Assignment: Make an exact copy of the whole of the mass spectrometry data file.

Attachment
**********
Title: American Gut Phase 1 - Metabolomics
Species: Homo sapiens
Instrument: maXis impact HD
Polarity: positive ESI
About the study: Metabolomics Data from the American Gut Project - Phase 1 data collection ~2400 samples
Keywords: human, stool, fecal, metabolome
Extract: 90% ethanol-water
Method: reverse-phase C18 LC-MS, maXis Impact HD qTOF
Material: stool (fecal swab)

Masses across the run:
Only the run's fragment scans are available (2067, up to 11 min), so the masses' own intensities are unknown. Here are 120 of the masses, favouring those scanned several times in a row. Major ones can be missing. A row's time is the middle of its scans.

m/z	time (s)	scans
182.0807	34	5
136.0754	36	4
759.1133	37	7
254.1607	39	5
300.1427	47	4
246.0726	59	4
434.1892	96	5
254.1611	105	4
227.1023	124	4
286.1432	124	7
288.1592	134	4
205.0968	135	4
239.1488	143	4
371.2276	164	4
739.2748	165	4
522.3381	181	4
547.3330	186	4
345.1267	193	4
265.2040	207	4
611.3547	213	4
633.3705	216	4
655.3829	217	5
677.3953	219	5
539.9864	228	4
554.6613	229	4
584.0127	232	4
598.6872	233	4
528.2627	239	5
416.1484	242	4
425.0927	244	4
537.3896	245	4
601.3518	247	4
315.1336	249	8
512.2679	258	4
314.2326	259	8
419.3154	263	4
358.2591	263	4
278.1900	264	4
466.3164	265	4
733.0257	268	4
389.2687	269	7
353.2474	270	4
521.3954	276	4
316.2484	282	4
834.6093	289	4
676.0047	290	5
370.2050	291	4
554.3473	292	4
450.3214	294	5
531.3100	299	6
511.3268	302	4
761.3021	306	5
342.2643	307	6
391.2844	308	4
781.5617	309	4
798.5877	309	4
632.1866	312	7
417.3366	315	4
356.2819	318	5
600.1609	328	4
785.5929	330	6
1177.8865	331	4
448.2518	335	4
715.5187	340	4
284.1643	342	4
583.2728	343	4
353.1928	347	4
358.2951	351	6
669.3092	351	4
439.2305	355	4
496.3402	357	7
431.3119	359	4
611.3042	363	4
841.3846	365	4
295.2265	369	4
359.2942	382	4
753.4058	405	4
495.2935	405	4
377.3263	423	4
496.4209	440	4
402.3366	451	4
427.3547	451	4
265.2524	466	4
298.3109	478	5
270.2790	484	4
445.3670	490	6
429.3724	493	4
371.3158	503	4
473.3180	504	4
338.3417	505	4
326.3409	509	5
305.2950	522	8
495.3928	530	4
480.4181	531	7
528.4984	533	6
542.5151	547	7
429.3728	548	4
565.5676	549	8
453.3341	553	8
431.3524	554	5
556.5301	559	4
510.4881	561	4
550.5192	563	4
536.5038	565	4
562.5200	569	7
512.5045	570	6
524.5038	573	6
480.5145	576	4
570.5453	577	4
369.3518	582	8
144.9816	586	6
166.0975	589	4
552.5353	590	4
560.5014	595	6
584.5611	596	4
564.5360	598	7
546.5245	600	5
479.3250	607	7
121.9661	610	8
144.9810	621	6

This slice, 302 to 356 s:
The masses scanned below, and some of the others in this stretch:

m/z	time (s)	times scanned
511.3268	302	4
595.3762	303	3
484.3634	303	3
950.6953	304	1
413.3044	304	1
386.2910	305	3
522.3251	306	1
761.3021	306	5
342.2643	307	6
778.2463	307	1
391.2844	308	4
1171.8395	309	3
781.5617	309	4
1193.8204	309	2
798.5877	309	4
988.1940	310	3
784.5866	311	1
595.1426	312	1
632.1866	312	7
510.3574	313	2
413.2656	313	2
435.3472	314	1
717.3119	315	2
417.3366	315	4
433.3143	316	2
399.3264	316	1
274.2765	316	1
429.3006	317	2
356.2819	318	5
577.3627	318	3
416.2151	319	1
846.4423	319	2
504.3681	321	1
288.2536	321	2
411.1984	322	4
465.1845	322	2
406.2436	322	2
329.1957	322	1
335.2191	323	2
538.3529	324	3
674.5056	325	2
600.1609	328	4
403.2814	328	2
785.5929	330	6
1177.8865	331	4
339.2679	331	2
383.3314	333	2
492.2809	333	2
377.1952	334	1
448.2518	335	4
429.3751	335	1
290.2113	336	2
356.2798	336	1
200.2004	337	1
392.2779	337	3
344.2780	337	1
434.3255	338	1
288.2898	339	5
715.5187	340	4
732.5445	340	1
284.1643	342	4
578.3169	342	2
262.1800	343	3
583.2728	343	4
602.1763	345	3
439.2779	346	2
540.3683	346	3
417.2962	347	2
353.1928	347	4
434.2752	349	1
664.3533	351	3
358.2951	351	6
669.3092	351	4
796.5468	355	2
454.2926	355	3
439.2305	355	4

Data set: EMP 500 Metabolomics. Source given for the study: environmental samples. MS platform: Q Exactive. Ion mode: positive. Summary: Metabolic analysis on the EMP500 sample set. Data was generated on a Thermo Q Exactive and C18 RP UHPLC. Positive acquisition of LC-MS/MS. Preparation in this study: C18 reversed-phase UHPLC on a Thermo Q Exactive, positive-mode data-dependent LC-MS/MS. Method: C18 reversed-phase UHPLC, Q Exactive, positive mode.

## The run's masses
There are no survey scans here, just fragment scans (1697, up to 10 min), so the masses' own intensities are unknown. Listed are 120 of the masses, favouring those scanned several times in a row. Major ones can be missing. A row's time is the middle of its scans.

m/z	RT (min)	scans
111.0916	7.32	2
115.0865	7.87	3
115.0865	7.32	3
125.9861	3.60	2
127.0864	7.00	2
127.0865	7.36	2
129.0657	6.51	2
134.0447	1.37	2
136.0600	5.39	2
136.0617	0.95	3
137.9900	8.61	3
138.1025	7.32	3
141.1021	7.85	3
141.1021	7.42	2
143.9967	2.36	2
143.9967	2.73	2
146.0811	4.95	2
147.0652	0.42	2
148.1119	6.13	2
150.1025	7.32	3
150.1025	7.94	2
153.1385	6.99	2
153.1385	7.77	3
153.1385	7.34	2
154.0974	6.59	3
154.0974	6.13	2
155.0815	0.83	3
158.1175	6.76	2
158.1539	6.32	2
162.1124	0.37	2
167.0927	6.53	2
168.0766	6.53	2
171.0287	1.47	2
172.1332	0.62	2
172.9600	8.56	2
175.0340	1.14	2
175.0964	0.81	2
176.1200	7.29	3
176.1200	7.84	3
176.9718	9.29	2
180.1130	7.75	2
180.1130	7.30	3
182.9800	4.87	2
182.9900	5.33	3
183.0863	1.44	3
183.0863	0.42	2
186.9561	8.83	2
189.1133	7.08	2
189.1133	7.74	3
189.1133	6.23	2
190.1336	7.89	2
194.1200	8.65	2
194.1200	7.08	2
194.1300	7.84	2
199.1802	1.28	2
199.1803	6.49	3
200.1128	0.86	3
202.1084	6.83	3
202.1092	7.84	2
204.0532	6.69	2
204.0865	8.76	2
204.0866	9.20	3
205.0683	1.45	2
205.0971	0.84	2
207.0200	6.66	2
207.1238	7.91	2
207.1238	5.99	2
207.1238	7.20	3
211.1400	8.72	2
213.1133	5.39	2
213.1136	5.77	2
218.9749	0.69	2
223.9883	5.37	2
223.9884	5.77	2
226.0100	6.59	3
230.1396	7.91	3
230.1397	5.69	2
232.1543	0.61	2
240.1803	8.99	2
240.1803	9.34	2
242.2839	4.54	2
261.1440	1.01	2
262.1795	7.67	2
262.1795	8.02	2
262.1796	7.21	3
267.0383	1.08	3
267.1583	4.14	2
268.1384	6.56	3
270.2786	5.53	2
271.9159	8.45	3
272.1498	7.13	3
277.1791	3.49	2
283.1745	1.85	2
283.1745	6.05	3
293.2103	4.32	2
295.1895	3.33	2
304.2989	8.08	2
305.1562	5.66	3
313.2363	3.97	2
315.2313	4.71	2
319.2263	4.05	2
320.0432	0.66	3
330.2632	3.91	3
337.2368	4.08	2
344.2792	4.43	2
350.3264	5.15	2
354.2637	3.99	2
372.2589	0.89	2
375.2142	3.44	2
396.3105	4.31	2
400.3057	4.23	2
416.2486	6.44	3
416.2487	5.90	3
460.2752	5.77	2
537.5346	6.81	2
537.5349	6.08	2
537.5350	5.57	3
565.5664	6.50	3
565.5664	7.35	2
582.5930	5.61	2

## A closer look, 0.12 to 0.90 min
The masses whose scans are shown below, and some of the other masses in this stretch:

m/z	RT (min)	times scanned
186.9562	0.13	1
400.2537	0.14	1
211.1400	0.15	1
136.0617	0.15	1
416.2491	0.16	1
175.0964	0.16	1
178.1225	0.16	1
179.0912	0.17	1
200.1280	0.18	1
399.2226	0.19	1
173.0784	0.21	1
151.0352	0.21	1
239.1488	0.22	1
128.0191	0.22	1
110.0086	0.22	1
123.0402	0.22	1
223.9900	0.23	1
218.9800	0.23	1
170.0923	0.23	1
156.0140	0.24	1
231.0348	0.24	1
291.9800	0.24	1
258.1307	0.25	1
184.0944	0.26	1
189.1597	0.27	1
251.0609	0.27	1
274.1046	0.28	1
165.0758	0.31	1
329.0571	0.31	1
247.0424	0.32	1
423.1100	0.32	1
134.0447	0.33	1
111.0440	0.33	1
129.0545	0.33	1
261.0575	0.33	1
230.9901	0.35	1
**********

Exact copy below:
Title: American Gut Phase 1 - Metabolomics
Species: Homo sapiens
Instrument: maXis impact HD
Polarity: positive ESI
About the study: Metabolomics Data from the American Gut Project - Phase 1 data collection ~2400 samples
Keywords: human, stool, fecal, metabolome
Extract: 90% ethanol-water
Method: reverse-phase C18 LC-MS, maXis Impact HD qTOF
Material: stool (fecal swab)

Masses across the run:
Only the run's fragment scans are available (2067, up to 11 min), so the masses' own intensities are unknown. Here are 120 of the masses, favouring those scanned several times in a row. Major ones can be missing. A row's time is the middle of its scans.

m/z	time (s)	scans
182.0807	34	5
136.0754	36	4
759.1133	37	7
254.1607	39	5
300.1427	47	4
246.0726	59	4
434.1892	96	5
254.1611	105	4
227.1023	124	4
286.1432	124	7
288.1592	134	4
205.0968	135	4
239.1488	143	4
371.2276	164	4
739.2748	165	4
522.3381	181	4
547.3330	186	4
345.1267	193	4
265.2040	207	4
611.3547	213	4
633.3705	216	4
655.3829	217	5
677.3953	219	5
539.9864	228	4
554.6613	229	4
584.0127	232	4
598.6872	233	4
528.2627	239	5
416.1484	242	4
425.0927	244	4
537.3896	245	4
601.3518	247	4
315.1336	249	8
512.2679	258	4
314.2326	259	8
419.3154	263	4
358.2591	263	4
278.1900	264	4
466.3164	265	4
733.0257	268	4
389.2687	269	7
353.2474	270	4
521.3954	276	4
316.2484	282	4
834.6093	289	4
676.0047	290	5
370.2050	291	4
554.3473	292	4
450.3214	294	5
531.3100	299	6
511.3268	302	4
761.3021	306	5
342.2643	307	6
391.2844	308	4
781.5617	309	4
798.5877	309	4
632.1866	312	7
417.3366	315	4
356.2819	318	5
600.1609	328	4
785.5929	330	6
1177.8865	331	4
448.2518	335	4
715.5187	340	4
284.1643	342	4
583.2728	343	4
353.1928	347	4
358.2951	351	6
669.3092	351	4
439.2305	355	4
496.3402	357	7
431.3119	359	4
611.3042	363	4
841.3846	365	4
295.2265	369	4
359.2942	382	4
753.4058	405	4
495.2935	405	4
377.3263	423	4
496.4209	440	4
402.3366	451	4
427.3547	451	4
265.2524	466	4
298.3109	478	5
270.2790	484	4
445.3670	490	6
429.3724	493	4
371.3158	503	4
473.3180	504	4
338.3417	505	4
326.3409	509	5
305.2950	522	8
495.3928	530	4
480.4181	531	7
528.4984	533	6
542.5151	547	7
429.3728	548	4
565.5676	549	8
453.3341	553	8
431.3524	554	5
556.5301	559	4
510.4881	561	4
550.5192	563	4
536.5038	565	4
562.5200	569	7
512.5045	570	6
524.5038	573	6
480.5145	576	4
570.5453	577	4
369.3518	582	8
144.9816	586	6
166.0975	589	4
552.5353	590	4
560.5014	595	6
584.5611	596	4
564.5360	598	7
546.5245	600	5
479.3250	607	7
121.9661	610	8
144.9810	621	6

This slice, 302 to 356 s:
The masses scanned below, and some of the others in this stretch:

m/z	time (s)	times scanned
511.3268	302	4
595.3762	303	3
484.3634	303	3
950.6953	304	1
413.3044	304	1
386.2910	305	3
522.3251	306	1
761.3021	306	5
342.2643	307	6
778.2463	307	1
391.2844	308	4
1171.8395	309	3
781.5617	309	4
1193.8204	309	2
798.5877	309	4
988.1940	310	3
784.5866	311	1
595.1426	312	1
632.1866	312	7
510.3574	313	2
413.2656	313	2
435.3472	314	1
717.3119	315	2
417.3366	315	4
433.3143	316	2
399.3264	316	1
274.2765	316	1
429.3006	317	2
356.2819	318	5
577.3627	318	3
416.2151	319	1
846.4423	319	2
504.3681	321	1
288.2536	321	2
411.1984	322	4
465.1845	322	2
406.2436	322	2
329.1957	322	1
335.2191	323	2
538.3529	324	3
674.5056	325	2
600.1609	328	4
403.2814	328	2
785.5929	330	6
1177.8865	331	4
339.2679	331	2
383.3314	333	2
492.2809	333	2
377.1952	334	1
448.2518	335	4
429.3751	335	1
290.2113	336	2
356.2798	336	1
200.2004	337	1
392.2779	337	3
344.2780	337	1
434.3255	338	1
288.2898	339	5
715.5187	340	4
732.5445	340	1
284.1643	342	4
578.3169	342	2
262.1800	343	3
583.2728	343	4
602.1763	345	3
439.2779	346	2
540.3683	346	3
417.2962	347	2
353.1928	347	4
434.2752	349	1
664.3533	351	3
358.2951	351	6
669.3092	351	4
796.5468	355	2
454.2926	355	3
439.2305	355	4

Data set: EMP 500 Metabolomics. Source given for the study: environmental samples. MS platform: Q Exactive. Ion mode: positive. Summary: Metabolic analysis on the EMP500 sample set. Data was generated on a Thermo Q Exactive and C18 RP UHPLC. Positive acquisition of LC-MS/MS. Preparation in this study: C18 reversed-phase UHPLC on a Thermo Q Exactive, positive-mode data-dependent LC-MS/MS. Method: C18 reversed-phase UHPLC, Q Exactive, positive mode.

## The run's masses
There are no survey scans here, just fragment scans (1697, up to 10 min), so the masses' own intensities are unknown. Listed are 120 of the masses, favouring those scanned several times in a row. Major ones can be missing. A row's time is the middle of its scans.

m/z	RT (min)	scans
111.0916	7.32	2
115.0865	7.87	3
115.0865	7.32	3
125.9861	3.60	2
127.0864	7.00	2
127.0865	7.36	2
129.0657	6.51	2
134.0447	1.37	2
136.0600	5.39	2
136.0617	0.95	3
137.9900	8.61	3
138.1025	7.32	3
141.1021	7.85	3
141.1021	7.42	2
143.9967	2.36	2
143.9967	2.73	2
146.0811	4.95	2
147.0652	0.42	2
148.1119	6.13	2
150.1025	7.32	3
150.1025	7.94	2
153.1385	6.99	2
153.1385	7.77	3
153.1385	7.34	2
154.0974	6.59	3
154.0974	6.13	2
155.0815	0.83	3
158.1175	6.76	2
158.1539	6.32	2
162.1124	0.37	2
167.0927	6.53	2
168.0766	6.53	2
171.0287	1.47	2
172.1332	0.62	2
172.9600	8.56	2
175.0340	1.14	2
175.0964	0.81	2
176.1200	7.29	3
176.1200	7.84	3
176.9718	9.29	2
180.1130	7.75	2
180.1130	7.30	3
182.9800	4.87	2
182.9900	5.33	3
183.0863	1.44	3
183.0863	0.42	2
186.9561	8.83	2
189.1133	7.08	2
189.1133	7.74	3
189.1133	6.23	2
190.1336	7.89	2
194.1200	8.65	2
194.1200	7.08	2
194.1300	7.84	2
199.1802	1.28	2
199.1803	6.49	3
200.1128	0.86	3
202.1084	6.83	3
202.1092	7.84	2
204.0532	6.69	2
204.0865	8.76	2
204.0866	9.20	3
205.0683	1.45	2
205.0971	0.84	2
207.0200	6.66	2
207.1238	7.91	2
207.1238	5.99	2
207.1238	7.20	3
211.1400	8.72	2
213.1133	5.39	2
213.1136	5.77	2
218.9749	0.69	2
223.9883	5.37	2
223.9884	5.77	2
226.0100	6.59	3
230.1396	7.91	3
230.1397	5.69	2
232.1543	0.61	2
240.1803	8.99	2
240.1803	9.34	2
242.2839	4.54	2
261.1440	1.01	2
262.1795	7.67	2
262.1795	8.02	2
262.1796	7.21	3
267.0383	1.08	3
267.1583	4.14	2
268.1384	6.56	3
270.2786	5.53	2
271.9159	8.45	3
272.1498	7.13	3
277.1791	3.49	2
283.1745	1.85	2
283.1745	6.05	3
293.2103	4.32	2
295.1895	3.33	2
304.2989	8.08	2
305.1562	5.66	3
313.2363	3.97	2
315.2313	4.71	2
319.2263	4.05	2
320.0432	0.66	3
330.2632	3.91	3
337.2368	4.08	2
344.2792	4.43	2
350.3264	5.15	2
354.2637	3.99	2
372.2589	0.89	2
375.2142	3.44	2
396.3105	4.31	2
400.3057	4.23	2
416.2486	6.44	3
416.2487	5.90	3
460.2752	5.77	2
537.5346	6.81	2
537.5349	6.08	2
537.5350	5.57	3
565.5664	6.50	3
565.5664	7.35	2
582.5930	5.61	2

## A closer look, 0.12 to 0.90 min
The masses whose scans are shown below, and some of the other masses in this stretch:

m/z	RT (min)	times scanned
186.9562	0.13	1
400.2537	0.14	1
211.1400	0.15	1
136.0617	0.15	1
416.2491	0.16	1
175.0964	0.16	1
178.1225	0.16	1
179.0912	0.17	1
200.1280	0.18	1
399.2226	0.19	1
173.0784	0.21	1
151.0352	0.21	1
239.1488	0.22	1
128.0191	0.22	1
110.0086	0.22	1
123.0402	0.22	1
223.9900	0.23	1
218.9800	0.23	1
170.0923	0.23	1
156.0140	0.24	1
231.0348	0.24	1
291.9800	0.24	1
258.1307	0.25	1
184.0944	0.26	1
189.1597	0.27	1
251.0609	0.27	1
274.1046	0.28	1
165.0758	0.31	1
329.0571	0.31	1
247.0424	0.32	1
423.1100	0.32	1
134.0447	0.33	1
111.0440	0.33	1
129.0545	0.33	1
261.0575	0.33	1
230.9901	0.35	1